Stereogenic carbon (and other tetrahedral stereogenic atoms!) are assigned a configuration designator based on a priority assignment among the four groups, and a standard method for describing the topologic arrangement of those priority groups.  The methodology is straightforward; in practice there are a couple important things to stay aware of.

  1. Look at the four atoms connected to the stereocenter.  Assign priority (1-4, high-to-low) based on:
    • First, the atomic number of the atom;
    • If no difference, the atomic mass of the atom;
    • If no difference, then look at the priorities of the next-attached atoms for otherwise identical groups.  Assign priority based on the first difference identified.  Keep moving outward until a difference is found--if the two groups are identical the original carbon atom is not a stereocenter!
  2. The hard part:  orient the molecule (either a model, a drawing, or a mental image) so that you view from the stereocenter to the 4th (low) priority group.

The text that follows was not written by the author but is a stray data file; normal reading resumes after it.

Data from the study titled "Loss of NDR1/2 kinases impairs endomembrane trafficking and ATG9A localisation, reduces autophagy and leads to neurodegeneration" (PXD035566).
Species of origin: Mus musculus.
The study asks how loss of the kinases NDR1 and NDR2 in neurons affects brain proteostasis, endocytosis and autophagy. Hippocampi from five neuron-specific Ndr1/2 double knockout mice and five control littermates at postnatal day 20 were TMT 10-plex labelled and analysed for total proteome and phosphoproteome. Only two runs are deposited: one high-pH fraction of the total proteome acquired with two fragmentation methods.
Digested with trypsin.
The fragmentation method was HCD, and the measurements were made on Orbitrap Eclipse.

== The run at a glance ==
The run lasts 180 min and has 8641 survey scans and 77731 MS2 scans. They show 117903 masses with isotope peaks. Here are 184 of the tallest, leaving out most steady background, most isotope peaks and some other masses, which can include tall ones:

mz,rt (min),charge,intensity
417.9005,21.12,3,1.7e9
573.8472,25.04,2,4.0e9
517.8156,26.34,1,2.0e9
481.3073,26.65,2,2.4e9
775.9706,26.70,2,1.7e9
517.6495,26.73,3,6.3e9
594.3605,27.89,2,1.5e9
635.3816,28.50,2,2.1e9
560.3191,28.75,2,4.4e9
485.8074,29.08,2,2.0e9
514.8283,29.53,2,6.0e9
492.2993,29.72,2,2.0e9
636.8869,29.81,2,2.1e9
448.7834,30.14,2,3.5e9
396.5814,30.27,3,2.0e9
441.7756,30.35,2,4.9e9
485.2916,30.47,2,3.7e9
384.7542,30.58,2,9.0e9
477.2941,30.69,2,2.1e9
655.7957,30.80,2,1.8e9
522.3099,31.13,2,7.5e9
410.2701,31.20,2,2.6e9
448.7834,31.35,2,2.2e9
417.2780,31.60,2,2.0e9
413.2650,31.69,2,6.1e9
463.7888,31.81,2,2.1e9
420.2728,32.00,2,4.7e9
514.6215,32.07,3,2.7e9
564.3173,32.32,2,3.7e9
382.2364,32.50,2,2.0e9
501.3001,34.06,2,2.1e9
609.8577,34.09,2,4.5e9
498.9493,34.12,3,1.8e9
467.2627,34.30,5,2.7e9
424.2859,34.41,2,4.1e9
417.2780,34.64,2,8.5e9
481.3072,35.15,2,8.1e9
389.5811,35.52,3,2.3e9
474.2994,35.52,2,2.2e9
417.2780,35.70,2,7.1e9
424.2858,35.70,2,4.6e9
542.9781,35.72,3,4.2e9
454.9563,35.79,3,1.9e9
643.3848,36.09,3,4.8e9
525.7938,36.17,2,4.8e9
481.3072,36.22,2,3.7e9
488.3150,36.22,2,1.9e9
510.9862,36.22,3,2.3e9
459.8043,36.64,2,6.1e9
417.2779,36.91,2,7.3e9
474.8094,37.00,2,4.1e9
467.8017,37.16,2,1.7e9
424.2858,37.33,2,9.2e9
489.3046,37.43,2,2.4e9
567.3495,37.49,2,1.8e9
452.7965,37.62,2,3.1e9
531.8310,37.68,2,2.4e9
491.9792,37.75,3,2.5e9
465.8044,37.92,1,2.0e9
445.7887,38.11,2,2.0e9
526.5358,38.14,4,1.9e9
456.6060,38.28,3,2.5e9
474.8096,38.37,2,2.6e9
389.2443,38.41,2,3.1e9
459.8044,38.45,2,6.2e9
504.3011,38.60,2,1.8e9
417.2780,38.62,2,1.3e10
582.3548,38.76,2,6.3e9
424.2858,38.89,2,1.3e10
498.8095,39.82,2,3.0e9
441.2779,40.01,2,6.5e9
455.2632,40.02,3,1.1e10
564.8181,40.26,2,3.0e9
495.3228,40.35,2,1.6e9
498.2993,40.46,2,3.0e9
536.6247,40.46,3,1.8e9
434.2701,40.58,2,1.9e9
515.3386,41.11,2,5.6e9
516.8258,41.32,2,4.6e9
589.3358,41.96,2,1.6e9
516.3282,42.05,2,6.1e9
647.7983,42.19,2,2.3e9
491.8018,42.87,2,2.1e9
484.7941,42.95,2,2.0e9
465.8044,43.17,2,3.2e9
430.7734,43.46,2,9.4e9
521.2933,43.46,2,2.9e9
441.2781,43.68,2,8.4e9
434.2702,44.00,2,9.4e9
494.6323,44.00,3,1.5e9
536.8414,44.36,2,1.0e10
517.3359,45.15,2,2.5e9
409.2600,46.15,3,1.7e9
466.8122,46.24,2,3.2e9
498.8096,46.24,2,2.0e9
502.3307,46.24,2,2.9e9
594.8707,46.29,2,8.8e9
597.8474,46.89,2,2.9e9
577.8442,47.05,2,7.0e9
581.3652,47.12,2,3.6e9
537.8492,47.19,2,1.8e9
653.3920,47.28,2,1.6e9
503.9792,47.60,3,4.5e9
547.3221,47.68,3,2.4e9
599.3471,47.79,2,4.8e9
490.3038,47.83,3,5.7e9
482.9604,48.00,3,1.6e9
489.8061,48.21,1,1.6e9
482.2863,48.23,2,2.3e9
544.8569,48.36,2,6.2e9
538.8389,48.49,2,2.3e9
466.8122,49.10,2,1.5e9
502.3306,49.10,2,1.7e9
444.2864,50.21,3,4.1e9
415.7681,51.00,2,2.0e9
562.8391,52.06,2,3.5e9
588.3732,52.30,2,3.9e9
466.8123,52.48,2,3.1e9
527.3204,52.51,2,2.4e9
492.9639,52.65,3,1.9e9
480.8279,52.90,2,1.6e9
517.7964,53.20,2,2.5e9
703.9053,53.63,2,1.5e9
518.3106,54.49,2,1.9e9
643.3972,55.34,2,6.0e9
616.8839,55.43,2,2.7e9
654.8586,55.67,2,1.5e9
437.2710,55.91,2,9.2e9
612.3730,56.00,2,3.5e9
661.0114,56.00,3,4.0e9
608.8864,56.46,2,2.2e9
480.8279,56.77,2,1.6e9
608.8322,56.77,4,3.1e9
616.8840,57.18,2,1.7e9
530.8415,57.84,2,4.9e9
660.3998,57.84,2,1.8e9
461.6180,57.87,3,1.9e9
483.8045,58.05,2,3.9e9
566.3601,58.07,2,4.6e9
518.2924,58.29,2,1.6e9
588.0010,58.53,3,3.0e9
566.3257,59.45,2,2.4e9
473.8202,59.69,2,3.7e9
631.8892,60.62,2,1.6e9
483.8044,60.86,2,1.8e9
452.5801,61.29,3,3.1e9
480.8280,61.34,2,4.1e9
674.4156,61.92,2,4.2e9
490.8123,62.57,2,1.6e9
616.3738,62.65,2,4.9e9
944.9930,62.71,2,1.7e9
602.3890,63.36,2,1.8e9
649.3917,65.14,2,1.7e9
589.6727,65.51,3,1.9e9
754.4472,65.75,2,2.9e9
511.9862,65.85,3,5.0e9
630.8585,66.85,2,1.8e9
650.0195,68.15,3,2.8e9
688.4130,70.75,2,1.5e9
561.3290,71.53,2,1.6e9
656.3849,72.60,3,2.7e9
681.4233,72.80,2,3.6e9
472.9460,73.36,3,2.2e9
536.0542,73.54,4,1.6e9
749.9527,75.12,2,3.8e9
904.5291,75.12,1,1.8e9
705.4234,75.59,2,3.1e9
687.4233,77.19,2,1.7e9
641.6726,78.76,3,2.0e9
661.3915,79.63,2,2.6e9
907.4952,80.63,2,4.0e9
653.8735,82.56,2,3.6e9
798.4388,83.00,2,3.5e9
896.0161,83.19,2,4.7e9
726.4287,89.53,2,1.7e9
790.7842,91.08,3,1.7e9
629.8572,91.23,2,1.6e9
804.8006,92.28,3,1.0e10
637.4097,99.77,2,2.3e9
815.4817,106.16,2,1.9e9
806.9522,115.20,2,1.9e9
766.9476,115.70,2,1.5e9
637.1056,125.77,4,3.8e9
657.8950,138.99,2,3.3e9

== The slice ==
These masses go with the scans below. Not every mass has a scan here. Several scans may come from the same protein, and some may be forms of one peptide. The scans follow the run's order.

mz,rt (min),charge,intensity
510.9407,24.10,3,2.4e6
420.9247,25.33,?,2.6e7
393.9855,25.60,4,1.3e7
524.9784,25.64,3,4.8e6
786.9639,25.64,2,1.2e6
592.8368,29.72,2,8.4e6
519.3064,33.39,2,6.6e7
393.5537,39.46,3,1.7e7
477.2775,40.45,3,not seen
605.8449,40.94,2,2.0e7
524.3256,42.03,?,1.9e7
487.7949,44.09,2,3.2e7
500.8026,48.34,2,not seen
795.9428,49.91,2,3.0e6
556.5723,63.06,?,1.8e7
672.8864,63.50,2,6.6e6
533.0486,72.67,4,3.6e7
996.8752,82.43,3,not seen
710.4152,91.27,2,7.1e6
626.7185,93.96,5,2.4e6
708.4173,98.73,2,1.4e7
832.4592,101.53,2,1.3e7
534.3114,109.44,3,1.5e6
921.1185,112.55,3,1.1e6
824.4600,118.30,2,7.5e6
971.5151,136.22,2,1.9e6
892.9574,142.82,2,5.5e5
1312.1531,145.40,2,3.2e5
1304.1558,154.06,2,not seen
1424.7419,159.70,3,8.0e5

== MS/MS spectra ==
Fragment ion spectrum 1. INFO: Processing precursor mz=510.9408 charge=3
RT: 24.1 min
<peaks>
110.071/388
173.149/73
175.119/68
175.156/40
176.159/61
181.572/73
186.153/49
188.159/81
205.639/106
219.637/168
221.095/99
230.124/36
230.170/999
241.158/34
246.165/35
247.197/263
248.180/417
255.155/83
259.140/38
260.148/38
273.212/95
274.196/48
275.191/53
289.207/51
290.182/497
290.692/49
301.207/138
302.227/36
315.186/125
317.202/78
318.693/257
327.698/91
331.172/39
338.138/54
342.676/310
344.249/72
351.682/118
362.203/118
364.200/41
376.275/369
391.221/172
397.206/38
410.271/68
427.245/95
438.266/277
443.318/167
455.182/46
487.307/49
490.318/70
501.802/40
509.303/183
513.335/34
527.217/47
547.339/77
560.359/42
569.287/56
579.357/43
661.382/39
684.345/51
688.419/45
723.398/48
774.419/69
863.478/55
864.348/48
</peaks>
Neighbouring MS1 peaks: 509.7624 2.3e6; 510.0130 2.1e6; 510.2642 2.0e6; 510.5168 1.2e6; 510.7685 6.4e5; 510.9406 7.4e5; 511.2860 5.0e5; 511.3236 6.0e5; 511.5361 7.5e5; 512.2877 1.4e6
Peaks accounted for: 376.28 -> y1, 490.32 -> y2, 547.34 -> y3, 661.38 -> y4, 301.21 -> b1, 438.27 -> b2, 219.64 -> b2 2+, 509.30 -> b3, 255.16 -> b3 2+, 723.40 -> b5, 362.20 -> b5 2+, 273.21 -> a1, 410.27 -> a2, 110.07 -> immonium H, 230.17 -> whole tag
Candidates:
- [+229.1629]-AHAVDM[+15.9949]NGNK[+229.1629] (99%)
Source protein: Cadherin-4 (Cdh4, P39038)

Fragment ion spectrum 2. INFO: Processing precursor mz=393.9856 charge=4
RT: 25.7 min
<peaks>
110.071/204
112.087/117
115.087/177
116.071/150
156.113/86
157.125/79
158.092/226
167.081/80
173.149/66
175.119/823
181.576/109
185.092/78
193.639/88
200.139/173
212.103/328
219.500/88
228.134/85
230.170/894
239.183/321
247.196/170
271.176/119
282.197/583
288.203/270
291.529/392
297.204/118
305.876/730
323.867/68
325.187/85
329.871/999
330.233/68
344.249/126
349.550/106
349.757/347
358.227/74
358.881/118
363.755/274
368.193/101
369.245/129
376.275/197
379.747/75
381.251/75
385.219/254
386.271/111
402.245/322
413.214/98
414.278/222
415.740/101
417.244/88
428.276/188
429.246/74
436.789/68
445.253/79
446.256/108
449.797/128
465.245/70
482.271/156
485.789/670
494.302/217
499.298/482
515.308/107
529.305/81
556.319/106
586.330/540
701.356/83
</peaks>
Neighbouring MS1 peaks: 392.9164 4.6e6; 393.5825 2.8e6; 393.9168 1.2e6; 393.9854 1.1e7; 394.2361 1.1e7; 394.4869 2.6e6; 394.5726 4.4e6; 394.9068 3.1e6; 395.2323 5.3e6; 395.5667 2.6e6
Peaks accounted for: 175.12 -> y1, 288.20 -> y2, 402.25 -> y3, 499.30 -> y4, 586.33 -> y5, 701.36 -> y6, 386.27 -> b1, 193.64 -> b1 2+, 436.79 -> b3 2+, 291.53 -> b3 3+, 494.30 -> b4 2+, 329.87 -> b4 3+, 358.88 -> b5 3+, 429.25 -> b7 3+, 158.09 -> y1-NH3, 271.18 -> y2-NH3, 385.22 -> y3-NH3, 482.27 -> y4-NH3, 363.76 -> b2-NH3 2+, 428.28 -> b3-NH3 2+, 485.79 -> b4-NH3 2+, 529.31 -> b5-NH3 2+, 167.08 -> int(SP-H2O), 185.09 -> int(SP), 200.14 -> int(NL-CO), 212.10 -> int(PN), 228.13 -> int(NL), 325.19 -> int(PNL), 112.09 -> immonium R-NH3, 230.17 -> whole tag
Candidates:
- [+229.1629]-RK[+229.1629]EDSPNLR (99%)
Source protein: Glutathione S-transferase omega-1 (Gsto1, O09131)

3. Identify the order of rotation from Priority 1 to 2 to 3.
    • Clockwise:  the stereocenter is R.
    • Counterclockwise:  the stereocenter is S.
Some examples (the stereogenic atom is higlighted with a magenta halo):
Priority assignment




(Yes, this does have a second stereocenter. Try identifying its configuration.)
Isopropyl Cyclohexenol

Double bonds are treated as two single bonds to the same element.  This can get complicated, but always trace out connectivity to find the first point of difference.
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Spacefilling model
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